top of page
  • Becca van Klinken - Physiotherapist

Injured? Then it's time for POLICE!

Injury management - what should I do?

What Should I Do With my Acute Injury?

So have you heard about R.I.C.E for injury management Rest Ice Compression Elevation? Well RICE has reached its 'Use By' date, and now when we are injured, we need the POLICE!

What is POLICE?

It is the most up to date first aid method of treating musculoskeletal injuries. In the past we were always taught to RICE (Rest, Ice, Compress, Elevate) and PRICE (Protection, Rest, Ice, Compress, Elevate). But now it is POLICE and here it was it stands for:


This is super important to help avoid further tissue damage but it does not mean you have to immobilise the body part. Protecting it might mean using crutches if you have hurt a lower limb. Or if the injure is less severe, it may mean stopping running. It should be done in a way that allows an appropriate amount of rest in order for your injury to heal as well as it can.


This will stimulate the healing process. Bone, tendon, ligament and muscle all need some loading in order to stimulate the tissue to heal at cellular level.

The right amount of activity can help manage swelling. For instance, if you have an ankle sprain it can help to contract the calf muscles. This contraction will encourage swelling to move up the body against gravity. Complete rest/immobilisation would prevent this.

There are times when loading may not be necessary such as with a fracture that will require surgery [1]


Ice therapy (aka Cryotherapy) reduces tissue metabolism [2] and causes blood vessel constriction. This physiological change slows down and prevents further swelling or bleeding. Ice can also decrease the stimuli to the brain which can reduce pain and muscle spasm [3].

You do not want to apply ice to an injury for too long as it can result in skin burns and nerve damage due to blood flow being excessively reduced. The best evidence we know on ice dosage suggests applying 10 minute ice combined with 10 minute rest (ie no ice) [4]. Please be aware that this is just a suggestion and all body parts respond differently therefore you should use your own judgement on this one.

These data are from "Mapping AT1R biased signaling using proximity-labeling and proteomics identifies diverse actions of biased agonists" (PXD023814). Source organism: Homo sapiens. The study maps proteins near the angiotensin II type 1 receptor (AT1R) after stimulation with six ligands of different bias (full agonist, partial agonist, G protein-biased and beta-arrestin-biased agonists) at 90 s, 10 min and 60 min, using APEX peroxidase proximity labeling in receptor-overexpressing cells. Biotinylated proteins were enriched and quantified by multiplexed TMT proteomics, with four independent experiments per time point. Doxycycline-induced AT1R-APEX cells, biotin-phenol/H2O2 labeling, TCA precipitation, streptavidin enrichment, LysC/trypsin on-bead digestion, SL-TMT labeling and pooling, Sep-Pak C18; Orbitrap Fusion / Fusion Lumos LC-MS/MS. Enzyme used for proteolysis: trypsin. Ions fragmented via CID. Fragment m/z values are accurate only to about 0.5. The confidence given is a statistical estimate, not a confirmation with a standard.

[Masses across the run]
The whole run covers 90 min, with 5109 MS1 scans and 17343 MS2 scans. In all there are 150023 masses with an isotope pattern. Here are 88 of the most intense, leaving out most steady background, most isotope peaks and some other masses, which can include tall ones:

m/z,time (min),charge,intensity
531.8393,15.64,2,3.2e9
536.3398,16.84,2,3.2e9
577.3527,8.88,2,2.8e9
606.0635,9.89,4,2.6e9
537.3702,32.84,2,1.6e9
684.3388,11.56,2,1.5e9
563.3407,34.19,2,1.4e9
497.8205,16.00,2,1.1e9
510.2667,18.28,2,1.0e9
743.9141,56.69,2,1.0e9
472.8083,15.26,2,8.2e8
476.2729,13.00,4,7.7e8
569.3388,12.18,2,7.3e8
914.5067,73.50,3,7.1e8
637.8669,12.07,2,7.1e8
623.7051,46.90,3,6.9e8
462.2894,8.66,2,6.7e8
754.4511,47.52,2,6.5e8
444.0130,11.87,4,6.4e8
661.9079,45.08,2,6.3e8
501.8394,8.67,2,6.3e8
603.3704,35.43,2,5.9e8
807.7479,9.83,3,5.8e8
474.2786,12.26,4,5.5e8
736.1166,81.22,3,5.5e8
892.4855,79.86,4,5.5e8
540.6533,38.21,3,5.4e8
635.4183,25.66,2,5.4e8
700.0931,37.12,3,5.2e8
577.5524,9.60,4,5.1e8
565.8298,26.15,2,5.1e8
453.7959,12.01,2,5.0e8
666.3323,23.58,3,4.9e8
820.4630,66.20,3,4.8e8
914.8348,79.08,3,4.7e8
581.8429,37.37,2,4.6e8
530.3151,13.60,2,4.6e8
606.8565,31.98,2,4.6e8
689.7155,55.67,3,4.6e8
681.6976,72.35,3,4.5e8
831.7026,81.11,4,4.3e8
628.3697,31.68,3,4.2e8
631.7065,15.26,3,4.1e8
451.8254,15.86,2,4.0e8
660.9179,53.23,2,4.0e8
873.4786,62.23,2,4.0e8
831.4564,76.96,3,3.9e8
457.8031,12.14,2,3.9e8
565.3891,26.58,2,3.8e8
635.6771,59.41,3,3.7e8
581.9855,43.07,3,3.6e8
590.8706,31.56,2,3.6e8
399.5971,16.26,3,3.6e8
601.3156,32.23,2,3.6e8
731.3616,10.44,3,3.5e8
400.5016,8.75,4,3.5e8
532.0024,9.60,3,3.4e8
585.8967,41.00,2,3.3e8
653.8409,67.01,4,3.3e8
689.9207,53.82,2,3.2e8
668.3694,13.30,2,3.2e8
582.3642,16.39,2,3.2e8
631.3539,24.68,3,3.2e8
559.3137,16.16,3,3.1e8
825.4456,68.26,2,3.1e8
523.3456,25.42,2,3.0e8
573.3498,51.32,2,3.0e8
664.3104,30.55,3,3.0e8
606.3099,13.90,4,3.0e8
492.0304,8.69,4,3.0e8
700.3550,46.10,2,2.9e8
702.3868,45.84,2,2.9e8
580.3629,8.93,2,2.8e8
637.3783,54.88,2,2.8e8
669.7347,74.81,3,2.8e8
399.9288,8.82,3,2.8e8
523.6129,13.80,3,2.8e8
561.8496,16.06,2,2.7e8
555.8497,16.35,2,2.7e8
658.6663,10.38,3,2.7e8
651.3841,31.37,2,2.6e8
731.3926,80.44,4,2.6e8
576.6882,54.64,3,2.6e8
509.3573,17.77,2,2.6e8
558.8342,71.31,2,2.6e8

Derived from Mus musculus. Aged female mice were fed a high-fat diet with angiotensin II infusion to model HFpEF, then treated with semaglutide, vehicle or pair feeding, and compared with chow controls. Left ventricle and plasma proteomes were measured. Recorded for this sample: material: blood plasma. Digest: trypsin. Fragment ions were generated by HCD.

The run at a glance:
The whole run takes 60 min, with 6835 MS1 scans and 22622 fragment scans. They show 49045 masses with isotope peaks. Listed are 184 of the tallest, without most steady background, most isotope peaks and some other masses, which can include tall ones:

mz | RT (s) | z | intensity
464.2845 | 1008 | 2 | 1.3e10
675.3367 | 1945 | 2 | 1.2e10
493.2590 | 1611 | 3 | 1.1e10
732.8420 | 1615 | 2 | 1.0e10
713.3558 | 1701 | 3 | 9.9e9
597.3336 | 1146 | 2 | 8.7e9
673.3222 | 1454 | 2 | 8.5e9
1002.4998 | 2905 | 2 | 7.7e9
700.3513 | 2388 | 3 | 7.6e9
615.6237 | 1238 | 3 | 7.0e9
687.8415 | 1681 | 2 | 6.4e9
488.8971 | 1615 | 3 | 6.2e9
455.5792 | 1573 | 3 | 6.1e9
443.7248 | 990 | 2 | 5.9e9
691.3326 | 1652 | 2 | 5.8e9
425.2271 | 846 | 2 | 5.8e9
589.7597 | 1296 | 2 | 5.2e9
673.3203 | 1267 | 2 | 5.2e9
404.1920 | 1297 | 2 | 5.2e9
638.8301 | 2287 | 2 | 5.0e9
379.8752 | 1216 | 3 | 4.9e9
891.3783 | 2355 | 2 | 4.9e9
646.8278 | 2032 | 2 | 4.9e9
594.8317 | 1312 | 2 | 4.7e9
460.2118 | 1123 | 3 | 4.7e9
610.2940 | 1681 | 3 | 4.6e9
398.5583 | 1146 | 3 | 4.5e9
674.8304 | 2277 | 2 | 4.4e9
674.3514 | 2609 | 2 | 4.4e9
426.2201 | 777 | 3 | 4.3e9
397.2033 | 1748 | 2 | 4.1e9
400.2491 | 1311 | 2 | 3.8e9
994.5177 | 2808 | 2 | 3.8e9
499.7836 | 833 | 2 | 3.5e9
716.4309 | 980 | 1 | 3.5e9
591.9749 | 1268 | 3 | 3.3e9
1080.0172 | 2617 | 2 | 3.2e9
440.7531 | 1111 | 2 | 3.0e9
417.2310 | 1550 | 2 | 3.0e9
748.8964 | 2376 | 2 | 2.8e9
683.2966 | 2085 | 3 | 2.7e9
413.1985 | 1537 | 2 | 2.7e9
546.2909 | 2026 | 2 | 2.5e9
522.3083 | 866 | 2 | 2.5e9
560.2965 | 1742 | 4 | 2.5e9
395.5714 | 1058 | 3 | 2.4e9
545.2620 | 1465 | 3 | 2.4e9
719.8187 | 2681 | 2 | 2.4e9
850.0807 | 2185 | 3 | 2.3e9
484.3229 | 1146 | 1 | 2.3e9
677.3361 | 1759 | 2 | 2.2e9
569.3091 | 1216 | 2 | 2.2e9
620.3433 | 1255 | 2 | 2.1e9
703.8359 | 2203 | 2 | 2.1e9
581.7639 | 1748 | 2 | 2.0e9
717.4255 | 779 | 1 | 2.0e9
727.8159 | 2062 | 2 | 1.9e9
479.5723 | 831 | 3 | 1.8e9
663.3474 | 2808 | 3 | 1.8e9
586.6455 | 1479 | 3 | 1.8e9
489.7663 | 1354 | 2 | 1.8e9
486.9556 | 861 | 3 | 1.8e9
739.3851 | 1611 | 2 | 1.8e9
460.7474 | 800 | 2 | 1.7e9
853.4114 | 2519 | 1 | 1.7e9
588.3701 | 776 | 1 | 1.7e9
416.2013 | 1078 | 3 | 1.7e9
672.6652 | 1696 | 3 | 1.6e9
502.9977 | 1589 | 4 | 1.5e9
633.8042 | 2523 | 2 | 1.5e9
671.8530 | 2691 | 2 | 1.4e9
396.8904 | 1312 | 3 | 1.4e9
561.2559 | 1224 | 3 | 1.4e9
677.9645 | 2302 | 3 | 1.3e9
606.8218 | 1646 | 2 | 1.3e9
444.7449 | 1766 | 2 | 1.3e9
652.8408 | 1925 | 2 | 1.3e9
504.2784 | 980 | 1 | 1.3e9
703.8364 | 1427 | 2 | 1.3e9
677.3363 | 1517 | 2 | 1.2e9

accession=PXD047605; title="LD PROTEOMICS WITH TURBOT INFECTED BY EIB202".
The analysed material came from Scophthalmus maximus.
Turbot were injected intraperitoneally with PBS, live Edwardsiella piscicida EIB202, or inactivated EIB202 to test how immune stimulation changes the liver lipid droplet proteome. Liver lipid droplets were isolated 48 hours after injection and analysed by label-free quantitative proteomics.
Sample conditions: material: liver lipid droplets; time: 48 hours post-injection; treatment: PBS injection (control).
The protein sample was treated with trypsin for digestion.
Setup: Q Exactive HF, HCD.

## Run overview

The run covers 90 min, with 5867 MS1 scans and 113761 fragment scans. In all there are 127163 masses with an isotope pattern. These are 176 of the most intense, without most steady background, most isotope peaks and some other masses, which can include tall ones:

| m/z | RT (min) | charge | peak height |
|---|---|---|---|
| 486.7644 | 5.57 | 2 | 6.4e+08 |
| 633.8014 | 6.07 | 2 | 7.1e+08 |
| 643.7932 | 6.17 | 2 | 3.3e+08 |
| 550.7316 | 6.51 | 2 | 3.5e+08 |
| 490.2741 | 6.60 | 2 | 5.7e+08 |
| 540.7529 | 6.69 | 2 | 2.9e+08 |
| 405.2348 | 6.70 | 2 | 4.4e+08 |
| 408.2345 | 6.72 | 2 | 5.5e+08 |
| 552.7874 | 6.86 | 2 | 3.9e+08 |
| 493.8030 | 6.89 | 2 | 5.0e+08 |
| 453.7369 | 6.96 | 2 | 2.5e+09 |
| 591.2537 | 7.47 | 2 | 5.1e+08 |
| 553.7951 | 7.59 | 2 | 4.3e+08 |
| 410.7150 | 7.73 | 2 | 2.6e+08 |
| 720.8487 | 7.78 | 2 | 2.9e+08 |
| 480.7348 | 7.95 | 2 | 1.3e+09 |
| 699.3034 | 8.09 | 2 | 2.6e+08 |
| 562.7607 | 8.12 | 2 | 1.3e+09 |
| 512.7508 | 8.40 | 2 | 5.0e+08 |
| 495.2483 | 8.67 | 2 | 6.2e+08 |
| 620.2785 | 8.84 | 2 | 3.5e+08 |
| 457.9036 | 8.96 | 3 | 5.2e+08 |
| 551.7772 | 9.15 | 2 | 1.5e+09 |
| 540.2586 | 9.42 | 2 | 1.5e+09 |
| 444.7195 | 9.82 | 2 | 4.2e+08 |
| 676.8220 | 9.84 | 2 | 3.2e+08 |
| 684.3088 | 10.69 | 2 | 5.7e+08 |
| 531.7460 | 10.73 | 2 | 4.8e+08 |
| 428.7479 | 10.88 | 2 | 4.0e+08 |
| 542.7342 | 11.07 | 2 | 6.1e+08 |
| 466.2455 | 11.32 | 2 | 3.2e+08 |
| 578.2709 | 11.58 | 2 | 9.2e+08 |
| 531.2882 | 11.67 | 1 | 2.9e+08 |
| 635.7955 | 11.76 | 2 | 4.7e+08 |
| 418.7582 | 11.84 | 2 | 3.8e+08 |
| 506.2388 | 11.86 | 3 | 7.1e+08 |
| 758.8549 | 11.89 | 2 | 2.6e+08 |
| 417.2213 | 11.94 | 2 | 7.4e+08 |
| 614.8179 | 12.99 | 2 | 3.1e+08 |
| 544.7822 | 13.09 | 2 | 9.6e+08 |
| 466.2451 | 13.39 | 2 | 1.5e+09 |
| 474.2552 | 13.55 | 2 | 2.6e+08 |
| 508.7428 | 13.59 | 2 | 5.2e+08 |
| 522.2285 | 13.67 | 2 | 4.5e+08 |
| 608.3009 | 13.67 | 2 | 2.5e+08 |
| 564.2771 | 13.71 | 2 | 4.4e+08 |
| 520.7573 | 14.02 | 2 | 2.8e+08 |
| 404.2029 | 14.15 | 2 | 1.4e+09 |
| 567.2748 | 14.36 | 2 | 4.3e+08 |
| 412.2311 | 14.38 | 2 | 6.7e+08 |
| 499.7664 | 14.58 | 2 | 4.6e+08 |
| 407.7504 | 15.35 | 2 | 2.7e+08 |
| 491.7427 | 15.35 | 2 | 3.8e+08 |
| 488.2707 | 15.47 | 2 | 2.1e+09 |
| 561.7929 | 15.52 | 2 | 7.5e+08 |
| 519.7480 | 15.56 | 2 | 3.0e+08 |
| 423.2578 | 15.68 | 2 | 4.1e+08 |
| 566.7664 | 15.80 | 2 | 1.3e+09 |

Be careful when using ice if you are hyper-sensitive to the cold or have a circulatory issue.

When applying ice it is recommended you do so with it wrapped in damp towel to minimise the risk of skin or nerve damage.


Will help prevent further swelling as a result of the natural inflammatory process taking place. It can also reduce bleeding at the area of tissue damage. Elasticated bandages are good as they give comfort without completely constricting blood vessels to the area. Bandaging should always begin distal to the injury and move proximally, overlapping each previous layer by one half.


Will prevent swelling by improving venous return and reducing hydrostatic pressure. This will result in a reduction of oedema and fasciliate waste removal from the site of injury. If you are elevating the lower limb, you should lie flat with your leg up higher than the level of your pelvis, so position the leg up on several pillows!

So POLICE your acute injury! A balance of appropriate levels of rest, movement and controlled load have bene shown to optimise recovery and healing. Ask your physio for advice if the injury is severe. Give me a call or email me at Onebody Clinic if you need more advice.


Recent Posts

See All
bottom of page